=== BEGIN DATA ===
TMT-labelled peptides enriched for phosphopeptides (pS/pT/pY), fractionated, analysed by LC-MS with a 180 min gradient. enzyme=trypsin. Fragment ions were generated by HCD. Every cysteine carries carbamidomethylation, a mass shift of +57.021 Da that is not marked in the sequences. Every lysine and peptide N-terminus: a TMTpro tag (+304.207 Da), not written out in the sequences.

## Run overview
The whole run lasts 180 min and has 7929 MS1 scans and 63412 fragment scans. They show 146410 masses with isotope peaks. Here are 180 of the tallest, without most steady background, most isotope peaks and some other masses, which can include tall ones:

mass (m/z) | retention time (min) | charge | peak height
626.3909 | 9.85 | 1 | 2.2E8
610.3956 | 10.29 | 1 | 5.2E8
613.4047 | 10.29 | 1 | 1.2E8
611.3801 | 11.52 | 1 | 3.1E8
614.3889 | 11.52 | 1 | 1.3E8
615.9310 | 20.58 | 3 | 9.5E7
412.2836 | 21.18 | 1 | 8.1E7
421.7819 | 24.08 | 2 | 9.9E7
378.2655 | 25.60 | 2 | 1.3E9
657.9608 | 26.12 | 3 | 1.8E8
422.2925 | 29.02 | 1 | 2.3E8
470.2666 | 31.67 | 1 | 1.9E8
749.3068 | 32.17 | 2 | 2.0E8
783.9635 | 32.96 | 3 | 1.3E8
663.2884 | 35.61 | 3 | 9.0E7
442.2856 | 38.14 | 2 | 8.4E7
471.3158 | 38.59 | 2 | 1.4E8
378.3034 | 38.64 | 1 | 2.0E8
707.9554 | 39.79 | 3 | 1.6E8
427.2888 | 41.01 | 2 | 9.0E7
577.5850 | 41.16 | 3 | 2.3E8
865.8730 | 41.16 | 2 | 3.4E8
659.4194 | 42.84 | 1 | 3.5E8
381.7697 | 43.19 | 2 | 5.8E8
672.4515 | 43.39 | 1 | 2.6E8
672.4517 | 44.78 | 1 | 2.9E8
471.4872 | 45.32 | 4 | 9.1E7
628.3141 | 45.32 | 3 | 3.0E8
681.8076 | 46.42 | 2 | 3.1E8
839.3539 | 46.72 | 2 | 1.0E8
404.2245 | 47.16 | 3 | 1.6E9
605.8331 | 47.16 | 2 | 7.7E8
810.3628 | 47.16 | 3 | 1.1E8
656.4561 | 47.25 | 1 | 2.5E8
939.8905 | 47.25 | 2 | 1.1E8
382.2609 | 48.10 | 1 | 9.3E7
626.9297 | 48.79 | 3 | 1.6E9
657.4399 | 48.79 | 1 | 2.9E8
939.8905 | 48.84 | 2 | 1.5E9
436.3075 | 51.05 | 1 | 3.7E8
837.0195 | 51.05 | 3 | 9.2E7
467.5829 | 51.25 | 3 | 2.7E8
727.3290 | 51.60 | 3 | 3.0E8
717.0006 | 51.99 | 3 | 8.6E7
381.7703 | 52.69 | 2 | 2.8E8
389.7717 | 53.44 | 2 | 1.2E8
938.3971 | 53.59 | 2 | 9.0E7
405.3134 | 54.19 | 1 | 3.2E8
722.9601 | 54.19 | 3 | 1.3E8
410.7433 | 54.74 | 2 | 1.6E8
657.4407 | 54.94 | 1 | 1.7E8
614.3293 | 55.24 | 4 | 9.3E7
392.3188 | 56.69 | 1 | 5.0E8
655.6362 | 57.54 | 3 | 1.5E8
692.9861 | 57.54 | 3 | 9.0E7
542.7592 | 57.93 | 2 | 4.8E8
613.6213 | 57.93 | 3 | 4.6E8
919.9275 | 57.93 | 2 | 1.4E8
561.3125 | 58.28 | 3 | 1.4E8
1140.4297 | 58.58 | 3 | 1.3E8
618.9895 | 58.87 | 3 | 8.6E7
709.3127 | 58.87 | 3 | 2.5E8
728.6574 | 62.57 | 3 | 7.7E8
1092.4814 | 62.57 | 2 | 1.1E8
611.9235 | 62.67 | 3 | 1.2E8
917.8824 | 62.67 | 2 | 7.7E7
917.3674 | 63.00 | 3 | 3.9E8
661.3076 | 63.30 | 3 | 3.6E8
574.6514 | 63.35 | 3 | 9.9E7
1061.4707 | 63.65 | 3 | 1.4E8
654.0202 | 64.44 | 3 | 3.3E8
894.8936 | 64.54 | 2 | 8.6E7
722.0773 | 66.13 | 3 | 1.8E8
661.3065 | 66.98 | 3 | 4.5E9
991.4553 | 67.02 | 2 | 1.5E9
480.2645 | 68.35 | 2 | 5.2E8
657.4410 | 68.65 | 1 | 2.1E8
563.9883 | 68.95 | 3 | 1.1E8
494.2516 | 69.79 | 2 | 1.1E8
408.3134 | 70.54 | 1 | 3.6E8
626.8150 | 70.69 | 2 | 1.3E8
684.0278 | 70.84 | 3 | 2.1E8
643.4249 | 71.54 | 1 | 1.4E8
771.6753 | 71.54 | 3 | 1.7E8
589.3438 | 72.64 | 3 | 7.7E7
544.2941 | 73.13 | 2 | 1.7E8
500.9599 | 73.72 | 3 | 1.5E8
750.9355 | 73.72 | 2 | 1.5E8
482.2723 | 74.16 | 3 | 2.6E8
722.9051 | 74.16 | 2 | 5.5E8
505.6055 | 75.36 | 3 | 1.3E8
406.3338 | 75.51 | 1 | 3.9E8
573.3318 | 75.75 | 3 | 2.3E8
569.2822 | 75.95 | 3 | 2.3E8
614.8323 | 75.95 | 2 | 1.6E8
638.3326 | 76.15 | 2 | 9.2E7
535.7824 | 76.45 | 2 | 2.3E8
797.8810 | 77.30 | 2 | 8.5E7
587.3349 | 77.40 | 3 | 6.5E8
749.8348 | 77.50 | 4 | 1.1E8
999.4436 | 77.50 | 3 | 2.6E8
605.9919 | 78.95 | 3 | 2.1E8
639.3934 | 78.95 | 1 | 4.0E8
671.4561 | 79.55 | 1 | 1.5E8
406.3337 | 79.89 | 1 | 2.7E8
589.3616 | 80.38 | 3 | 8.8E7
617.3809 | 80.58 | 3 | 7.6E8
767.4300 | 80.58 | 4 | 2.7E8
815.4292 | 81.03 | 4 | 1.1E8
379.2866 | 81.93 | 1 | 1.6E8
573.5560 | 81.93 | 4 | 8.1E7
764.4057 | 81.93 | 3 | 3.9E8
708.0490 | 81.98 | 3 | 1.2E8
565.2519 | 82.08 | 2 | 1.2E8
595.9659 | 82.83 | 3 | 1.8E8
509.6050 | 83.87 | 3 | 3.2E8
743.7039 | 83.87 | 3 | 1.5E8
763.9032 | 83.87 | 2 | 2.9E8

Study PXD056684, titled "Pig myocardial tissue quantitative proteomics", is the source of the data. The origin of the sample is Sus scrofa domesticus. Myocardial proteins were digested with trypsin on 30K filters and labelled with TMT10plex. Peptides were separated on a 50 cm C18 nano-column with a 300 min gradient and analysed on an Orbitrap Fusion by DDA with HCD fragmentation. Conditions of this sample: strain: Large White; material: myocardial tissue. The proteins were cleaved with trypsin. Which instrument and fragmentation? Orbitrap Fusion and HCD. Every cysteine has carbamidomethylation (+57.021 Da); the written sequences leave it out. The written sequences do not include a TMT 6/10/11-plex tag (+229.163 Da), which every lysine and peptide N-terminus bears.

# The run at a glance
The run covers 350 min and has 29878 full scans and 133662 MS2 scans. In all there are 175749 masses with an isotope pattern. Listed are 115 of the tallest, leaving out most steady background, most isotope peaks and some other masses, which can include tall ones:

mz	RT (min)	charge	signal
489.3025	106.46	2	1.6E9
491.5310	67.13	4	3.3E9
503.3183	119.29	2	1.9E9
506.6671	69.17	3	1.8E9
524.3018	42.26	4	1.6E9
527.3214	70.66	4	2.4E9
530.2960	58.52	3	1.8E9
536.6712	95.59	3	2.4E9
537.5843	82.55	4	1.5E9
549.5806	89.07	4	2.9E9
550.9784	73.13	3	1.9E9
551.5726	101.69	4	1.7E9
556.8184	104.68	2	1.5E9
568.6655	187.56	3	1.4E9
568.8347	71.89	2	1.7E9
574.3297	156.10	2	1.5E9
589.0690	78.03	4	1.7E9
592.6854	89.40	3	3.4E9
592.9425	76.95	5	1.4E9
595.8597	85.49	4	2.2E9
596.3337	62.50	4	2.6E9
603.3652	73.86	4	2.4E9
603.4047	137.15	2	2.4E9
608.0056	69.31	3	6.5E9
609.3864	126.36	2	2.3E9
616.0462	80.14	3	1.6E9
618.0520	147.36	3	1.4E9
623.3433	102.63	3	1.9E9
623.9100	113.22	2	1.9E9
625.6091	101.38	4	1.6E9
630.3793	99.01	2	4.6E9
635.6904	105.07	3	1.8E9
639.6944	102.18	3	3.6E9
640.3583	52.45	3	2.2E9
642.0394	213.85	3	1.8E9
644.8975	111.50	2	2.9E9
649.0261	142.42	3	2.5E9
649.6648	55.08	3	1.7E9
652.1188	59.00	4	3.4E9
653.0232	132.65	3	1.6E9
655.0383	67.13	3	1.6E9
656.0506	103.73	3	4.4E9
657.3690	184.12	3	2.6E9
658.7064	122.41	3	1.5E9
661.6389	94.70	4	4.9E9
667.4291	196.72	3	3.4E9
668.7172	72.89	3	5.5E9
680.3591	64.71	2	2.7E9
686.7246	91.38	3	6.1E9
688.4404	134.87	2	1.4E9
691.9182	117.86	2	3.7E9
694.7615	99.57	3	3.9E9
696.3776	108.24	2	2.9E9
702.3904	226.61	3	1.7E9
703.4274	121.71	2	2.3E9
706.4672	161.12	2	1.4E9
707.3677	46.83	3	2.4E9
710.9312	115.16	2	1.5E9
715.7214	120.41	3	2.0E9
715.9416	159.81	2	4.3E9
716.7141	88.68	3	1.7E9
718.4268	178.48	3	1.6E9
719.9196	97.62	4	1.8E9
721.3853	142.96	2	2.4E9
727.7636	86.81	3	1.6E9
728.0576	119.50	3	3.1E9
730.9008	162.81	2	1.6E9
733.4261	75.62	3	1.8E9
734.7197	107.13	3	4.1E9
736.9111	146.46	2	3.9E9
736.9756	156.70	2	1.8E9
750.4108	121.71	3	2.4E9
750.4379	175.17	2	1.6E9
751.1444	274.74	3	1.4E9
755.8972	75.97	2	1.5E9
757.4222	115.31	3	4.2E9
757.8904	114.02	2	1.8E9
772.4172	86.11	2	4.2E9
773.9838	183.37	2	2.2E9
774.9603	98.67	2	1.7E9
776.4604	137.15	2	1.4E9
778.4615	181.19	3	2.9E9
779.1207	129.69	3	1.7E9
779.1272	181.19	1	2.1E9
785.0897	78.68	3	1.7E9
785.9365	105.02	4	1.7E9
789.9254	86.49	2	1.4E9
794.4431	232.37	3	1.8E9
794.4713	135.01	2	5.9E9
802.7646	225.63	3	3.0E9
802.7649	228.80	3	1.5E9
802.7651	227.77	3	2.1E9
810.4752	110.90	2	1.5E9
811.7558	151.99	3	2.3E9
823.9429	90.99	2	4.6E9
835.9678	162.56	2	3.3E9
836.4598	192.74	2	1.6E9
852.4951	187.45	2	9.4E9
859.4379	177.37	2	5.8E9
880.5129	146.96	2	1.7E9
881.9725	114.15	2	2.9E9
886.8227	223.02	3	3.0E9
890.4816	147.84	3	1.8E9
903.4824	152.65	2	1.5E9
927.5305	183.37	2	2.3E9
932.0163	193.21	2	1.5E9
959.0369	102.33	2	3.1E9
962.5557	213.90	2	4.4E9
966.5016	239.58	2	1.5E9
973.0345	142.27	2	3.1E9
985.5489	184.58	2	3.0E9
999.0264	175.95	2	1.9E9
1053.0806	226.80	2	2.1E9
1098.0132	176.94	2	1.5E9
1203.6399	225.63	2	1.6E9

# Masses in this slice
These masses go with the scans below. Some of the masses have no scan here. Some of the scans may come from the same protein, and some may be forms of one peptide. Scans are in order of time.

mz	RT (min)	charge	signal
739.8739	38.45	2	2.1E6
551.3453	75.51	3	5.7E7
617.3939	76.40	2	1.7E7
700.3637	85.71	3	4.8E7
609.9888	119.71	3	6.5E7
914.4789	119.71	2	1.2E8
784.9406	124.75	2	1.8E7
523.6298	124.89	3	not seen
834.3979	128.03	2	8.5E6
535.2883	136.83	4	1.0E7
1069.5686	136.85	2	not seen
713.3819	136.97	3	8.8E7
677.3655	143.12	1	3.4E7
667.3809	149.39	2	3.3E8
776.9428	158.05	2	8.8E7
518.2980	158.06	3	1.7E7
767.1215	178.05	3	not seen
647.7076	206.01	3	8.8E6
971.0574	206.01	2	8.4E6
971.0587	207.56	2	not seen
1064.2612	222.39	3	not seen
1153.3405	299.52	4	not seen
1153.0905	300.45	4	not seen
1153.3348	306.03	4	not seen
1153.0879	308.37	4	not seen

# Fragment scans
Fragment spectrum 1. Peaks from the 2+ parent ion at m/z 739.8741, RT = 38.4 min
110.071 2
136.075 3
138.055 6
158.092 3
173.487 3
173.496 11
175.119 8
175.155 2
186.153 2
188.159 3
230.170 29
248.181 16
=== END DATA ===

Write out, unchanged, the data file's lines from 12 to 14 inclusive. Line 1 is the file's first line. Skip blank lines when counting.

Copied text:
421.7819 | 24.08 | 2 | 9.9E7
378.2655 | 25.60 | 2 | 1.3E9
657.9608 | 26.12 | 3 | 1.8E8